It’s Time!

scaredI’ve been away from this blog, not because I didn’t have things to share, I took a break because I feared I was becoming a grump. Every day the dog community, retailers, trainers and other professionals put out information and products that at best are just a waste of our time and money, and at worst contributors to the failure of an owner to find a solution to the problems impacting their willingness to continue living with a dog. I’ve been called close-minded because I refuse to suggest and endorse products and training methods that have provided no evidence, other than anecdotal, that they work. Some have even been tested and found not to work, yet remain in the mainstream of dog medical and behavioral health.

I understand how hard it is to know what the right thing is to do, the right path to be on. We put our trust into the supposed professionals and experts in the training and medical fields to guide us. Unfortunately this has turned out to be, in too many cases, like trusting the banking industry to do what’s best for your bottom-line. It’s not easy to live life as a skeptic, to be constantly questioning and trying to follow the logic of those who are content to keep repeating their misinformed ideas, and supporting it with bad arguments.

The goal of this blog has always been to provide information to help us work with the most vulnerable dogs among us, the fearful, the anxious, the shy, the abused, the neglected. Along the way I’ve made missteps. I bought into the arguments made by nice (and some not so nice) people, for products and techniques that did not provide what they said they did. I learned and continue to learn more about how behavior works and know that we have the information we need to help our dogs, we just need to get really good at doing what we need to do. That is my goal, not to just complain and vent about the daily nonsense the dog blogging community tweets and posts on Facebook (though some is so spectacularly silly it’s hard to resist). I am not arrogant, I am tired. I am angry at the years I wasted filling my head with incorrect information and making rubbish make sense. I am embarrassed by what I fell for.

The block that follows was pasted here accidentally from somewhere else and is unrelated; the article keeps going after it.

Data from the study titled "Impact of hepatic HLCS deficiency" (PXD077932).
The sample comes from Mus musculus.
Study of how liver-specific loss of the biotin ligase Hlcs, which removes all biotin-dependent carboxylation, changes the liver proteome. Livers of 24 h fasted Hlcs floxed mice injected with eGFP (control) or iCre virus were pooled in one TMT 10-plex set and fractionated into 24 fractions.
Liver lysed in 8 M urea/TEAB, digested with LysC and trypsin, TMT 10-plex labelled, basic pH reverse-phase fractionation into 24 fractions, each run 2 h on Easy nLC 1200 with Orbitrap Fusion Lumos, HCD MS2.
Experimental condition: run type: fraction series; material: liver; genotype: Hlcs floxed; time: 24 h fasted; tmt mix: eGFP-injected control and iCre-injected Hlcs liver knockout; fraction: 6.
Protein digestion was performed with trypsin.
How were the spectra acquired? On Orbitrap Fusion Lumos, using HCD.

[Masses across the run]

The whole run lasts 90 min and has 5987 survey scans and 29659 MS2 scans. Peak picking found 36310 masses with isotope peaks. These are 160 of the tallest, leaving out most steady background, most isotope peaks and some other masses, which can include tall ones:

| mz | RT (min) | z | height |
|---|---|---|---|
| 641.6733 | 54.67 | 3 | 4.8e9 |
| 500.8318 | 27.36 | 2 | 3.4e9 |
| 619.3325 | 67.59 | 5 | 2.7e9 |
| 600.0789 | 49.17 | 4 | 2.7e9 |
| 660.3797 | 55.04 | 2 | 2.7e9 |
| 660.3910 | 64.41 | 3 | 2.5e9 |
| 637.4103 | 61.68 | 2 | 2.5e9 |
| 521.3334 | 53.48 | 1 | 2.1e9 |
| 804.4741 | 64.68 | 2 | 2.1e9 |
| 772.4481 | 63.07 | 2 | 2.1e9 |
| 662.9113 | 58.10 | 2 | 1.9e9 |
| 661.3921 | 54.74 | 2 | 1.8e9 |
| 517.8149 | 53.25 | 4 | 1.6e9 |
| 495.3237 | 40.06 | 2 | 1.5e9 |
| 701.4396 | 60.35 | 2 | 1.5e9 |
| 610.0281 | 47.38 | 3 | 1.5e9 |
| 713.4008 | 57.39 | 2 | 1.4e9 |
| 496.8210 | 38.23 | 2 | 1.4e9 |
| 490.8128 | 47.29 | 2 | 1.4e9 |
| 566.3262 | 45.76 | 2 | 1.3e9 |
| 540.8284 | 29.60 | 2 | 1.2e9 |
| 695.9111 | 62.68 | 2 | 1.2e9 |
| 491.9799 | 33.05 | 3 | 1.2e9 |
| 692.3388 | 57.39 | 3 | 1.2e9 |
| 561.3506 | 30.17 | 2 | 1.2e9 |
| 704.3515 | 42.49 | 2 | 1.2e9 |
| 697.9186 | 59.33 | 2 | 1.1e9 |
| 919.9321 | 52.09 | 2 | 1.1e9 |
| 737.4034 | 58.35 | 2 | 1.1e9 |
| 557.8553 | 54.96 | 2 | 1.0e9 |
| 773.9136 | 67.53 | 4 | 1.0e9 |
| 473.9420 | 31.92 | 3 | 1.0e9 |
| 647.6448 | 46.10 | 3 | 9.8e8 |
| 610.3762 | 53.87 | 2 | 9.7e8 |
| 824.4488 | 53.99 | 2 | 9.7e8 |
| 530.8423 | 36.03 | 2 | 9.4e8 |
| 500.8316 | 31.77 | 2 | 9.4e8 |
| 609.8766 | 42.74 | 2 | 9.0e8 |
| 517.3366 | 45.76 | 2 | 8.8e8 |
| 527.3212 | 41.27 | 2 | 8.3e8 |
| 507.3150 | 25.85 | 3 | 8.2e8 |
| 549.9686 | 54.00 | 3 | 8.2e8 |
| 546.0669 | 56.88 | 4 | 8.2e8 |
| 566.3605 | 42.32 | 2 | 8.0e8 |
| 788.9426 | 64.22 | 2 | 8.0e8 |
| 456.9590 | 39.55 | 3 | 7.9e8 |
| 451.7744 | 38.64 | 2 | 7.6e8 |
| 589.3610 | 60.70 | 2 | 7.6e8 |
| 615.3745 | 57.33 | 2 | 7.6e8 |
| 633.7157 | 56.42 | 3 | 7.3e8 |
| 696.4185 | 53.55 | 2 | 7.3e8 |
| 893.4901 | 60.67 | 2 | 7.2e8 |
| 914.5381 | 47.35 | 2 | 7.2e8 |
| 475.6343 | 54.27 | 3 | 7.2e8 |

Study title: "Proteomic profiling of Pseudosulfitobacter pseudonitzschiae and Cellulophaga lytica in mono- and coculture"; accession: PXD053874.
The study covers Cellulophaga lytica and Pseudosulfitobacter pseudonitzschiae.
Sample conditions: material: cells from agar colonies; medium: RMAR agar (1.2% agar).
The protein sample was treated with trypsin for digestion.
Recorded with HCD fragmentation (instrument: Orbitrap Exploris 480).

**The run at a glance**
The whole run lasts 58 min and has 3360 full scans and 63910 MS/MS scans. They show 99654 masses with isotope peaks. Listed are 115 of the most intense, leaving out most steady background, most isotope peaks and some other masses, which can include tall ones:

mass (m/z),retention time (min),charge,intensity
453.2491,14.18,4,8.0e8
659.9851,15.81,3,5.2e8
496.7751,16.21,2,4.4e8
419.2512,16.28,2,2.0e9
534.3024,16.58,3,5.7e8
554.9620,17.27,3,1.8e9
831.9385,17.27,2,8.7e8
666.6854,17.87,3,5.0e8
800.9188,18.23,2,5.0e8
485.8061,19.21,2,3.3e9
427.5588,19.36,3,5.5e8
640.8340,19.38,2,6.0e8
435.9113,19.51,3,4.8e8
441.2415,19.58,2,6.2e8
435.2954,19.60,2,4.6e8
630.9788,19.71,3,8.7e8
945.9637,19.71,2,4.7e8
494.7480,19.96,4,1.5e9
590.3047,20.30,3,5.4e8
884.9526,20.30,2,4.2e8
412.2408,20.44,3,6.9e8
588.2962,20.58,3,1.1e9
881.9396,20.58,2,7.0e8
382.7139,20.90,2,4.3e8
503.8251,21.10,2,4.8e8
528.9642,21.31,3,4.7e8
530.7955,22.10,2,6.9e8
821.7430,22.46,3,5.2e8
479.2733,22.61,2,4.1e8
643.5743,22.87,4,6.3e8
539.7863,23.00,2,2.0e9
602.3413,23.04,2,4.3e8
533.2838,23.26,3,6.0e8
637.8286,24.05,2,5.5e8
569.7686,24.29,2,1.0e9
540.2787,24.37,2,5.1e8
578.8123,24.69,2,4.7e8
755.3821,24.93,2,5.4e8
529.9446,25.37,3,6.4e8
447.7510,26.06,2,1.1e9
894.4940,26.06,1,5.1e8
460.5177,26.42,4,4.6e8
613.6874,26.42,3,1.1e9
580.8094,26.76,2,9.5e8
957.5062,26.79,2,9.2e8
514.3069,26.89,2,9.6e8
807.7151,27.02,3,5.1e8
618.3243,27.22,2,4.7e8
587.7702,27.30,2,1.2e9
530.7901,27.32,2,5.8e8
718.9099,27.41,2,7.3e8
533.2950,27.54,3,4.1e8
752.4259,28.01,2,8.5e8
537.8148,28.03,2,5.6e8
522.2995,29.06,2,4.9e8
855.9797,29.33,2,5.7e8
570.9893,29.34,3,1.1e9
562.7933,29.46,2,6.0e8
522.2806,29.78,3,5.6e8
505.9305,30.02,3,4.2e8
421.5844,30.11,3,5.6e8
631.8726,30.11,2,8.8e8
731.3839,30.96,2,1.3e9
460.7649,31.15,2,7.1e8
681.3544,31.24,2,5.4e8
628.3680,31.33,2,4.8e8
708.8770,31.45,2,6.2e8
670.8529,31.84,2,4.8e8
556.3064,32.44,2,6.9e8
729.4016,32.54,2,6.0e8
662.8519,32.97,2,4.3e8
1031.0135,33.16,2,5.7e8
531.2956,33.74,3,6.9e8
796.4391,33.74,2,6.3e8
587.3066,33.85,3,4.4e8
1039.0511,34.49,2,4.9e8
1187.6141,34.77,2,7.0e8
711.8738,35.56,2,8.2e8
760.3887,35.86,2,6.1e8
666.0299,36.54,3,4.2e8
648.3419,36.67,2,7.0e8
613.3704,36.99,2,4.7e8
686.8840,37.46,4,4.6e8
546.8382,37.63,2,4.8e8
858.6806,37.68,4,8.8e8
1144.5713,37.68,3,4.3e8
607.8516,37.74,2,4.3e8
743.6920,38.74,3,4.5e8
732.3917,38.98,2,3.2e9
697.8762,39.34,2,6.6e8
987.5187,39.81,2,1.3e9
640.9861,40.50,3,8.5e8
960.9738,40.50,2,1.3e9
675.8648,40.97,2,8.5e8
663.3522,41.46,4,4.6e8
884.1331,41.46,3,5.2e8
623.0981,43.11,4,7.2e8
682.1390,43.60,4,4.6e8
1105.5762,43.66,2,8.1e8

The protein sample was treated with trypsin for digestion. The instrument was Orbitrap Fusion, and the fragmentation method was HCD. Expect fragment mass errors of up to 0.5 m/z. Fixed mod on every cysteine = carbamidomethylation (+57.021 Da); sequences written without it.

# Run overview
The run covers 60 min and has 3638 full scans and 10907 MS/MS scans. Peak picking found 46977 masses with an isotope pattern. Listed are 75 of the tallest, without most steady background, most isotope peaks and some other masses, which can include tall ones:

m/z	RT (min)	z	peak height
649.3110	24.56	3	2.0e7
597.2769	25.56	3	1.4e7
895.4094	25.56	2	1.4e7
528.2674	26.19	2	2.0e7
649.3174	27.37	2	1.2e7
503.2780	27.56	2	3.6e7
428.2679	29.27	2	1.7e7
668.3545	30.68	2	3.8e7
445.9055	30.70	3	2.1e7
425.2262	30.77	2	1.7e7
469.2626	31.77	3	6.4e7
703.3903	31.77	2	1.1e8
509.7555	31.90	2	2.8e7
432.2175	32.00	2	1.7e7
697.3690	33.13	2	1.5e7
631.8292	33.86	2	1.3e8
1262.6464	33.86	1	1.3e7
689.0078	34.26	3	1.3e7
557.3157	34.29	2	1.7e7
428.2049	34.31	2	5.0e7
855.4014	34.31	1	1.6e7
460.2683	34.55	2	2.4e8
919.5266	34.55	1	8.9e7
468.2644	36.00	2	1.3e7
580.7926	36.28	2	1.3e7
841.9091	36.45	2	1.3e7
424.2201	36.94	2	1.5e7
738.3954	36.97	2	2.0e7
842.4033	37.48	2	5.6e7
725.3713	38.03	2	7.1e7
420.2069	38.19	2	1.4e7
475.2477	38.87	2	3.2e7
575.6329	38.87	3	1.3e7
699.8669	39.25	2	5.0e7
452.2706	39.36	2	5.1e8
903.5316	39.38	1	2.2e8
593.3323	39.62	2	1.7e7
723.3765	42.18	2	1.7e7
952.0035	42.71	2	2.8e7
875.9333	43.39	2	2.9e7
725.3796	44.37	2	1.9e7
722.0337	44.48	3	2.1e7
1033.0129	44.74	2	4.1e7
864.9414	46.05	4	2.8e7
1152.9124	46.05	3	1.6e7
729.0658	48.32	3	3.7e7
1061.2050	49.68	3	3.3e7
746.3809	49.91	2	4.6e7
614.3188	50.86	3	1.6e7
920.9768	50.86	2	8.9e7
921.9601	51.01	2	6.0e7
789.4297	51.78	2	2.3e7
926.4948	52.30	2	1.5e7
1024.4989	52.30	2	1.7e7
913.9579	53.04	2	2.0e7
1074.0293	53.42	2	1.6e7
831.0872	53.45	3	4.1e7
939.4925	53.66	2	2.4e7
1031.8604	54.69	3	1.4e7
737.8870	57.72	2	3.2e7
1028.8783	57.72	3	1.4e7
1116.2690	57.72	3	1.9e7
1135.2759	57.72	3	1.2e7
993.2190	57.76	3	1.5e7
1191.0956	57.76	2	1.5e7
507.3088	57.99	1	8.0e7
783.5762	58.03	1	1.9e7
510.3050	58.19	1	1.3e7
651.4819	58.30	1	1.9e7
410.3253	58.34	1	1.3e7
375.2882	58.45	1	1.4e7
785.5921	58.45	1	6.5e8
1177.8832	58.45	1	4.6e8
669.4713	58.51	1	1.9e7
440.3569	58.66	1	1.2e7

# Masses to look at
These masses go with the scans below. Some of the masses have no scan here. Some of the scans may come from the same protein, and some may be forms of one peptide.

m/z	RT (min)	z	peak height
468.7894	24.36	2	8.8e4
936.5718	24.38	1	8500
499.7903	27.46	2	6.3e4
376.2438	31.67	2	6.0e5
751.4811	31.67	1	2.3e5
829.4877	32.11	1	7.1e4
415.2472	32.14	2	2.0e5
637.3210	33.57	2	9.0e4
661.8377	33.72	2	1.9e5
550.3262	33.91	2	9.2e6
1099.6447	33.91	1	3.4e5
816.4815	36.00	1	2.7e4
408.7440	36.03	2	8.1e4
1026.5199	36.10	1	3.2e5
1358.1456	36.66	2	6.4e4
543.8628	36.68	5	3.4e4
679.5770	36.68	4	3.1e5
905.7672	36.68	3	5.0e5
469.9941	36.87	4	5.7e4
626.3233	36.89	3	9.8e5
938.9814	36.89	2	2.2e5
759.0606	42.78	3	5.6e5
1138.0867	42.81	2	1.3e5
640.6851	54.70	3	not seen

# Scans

What I am proud to do is offer seminars, workshops, consultations and webinars to help further the use of evidence-based training methods for all dogs. Join me in New Orleans at the Louisiana SPCA on October 15, 2016 to learn more about how fear impacts behavior and the most humane and effective ways to help dogs.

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6 comments so far

  1. All Dogs Are Smart on

    Excellent! Glad to see more action regarding this. I believe we actually spend too much time talking about the “bad stuff” and not doing more to show how the “good stuff” works. Why not saturate the world with proof of what we are trying to show instead of focusing on the bad?

    • fearfuldogs on

      You know it. We have pet owners in our Fearful Dog Group on Facebook rocking it with these dogs by doing the right stuff and getting really good at it!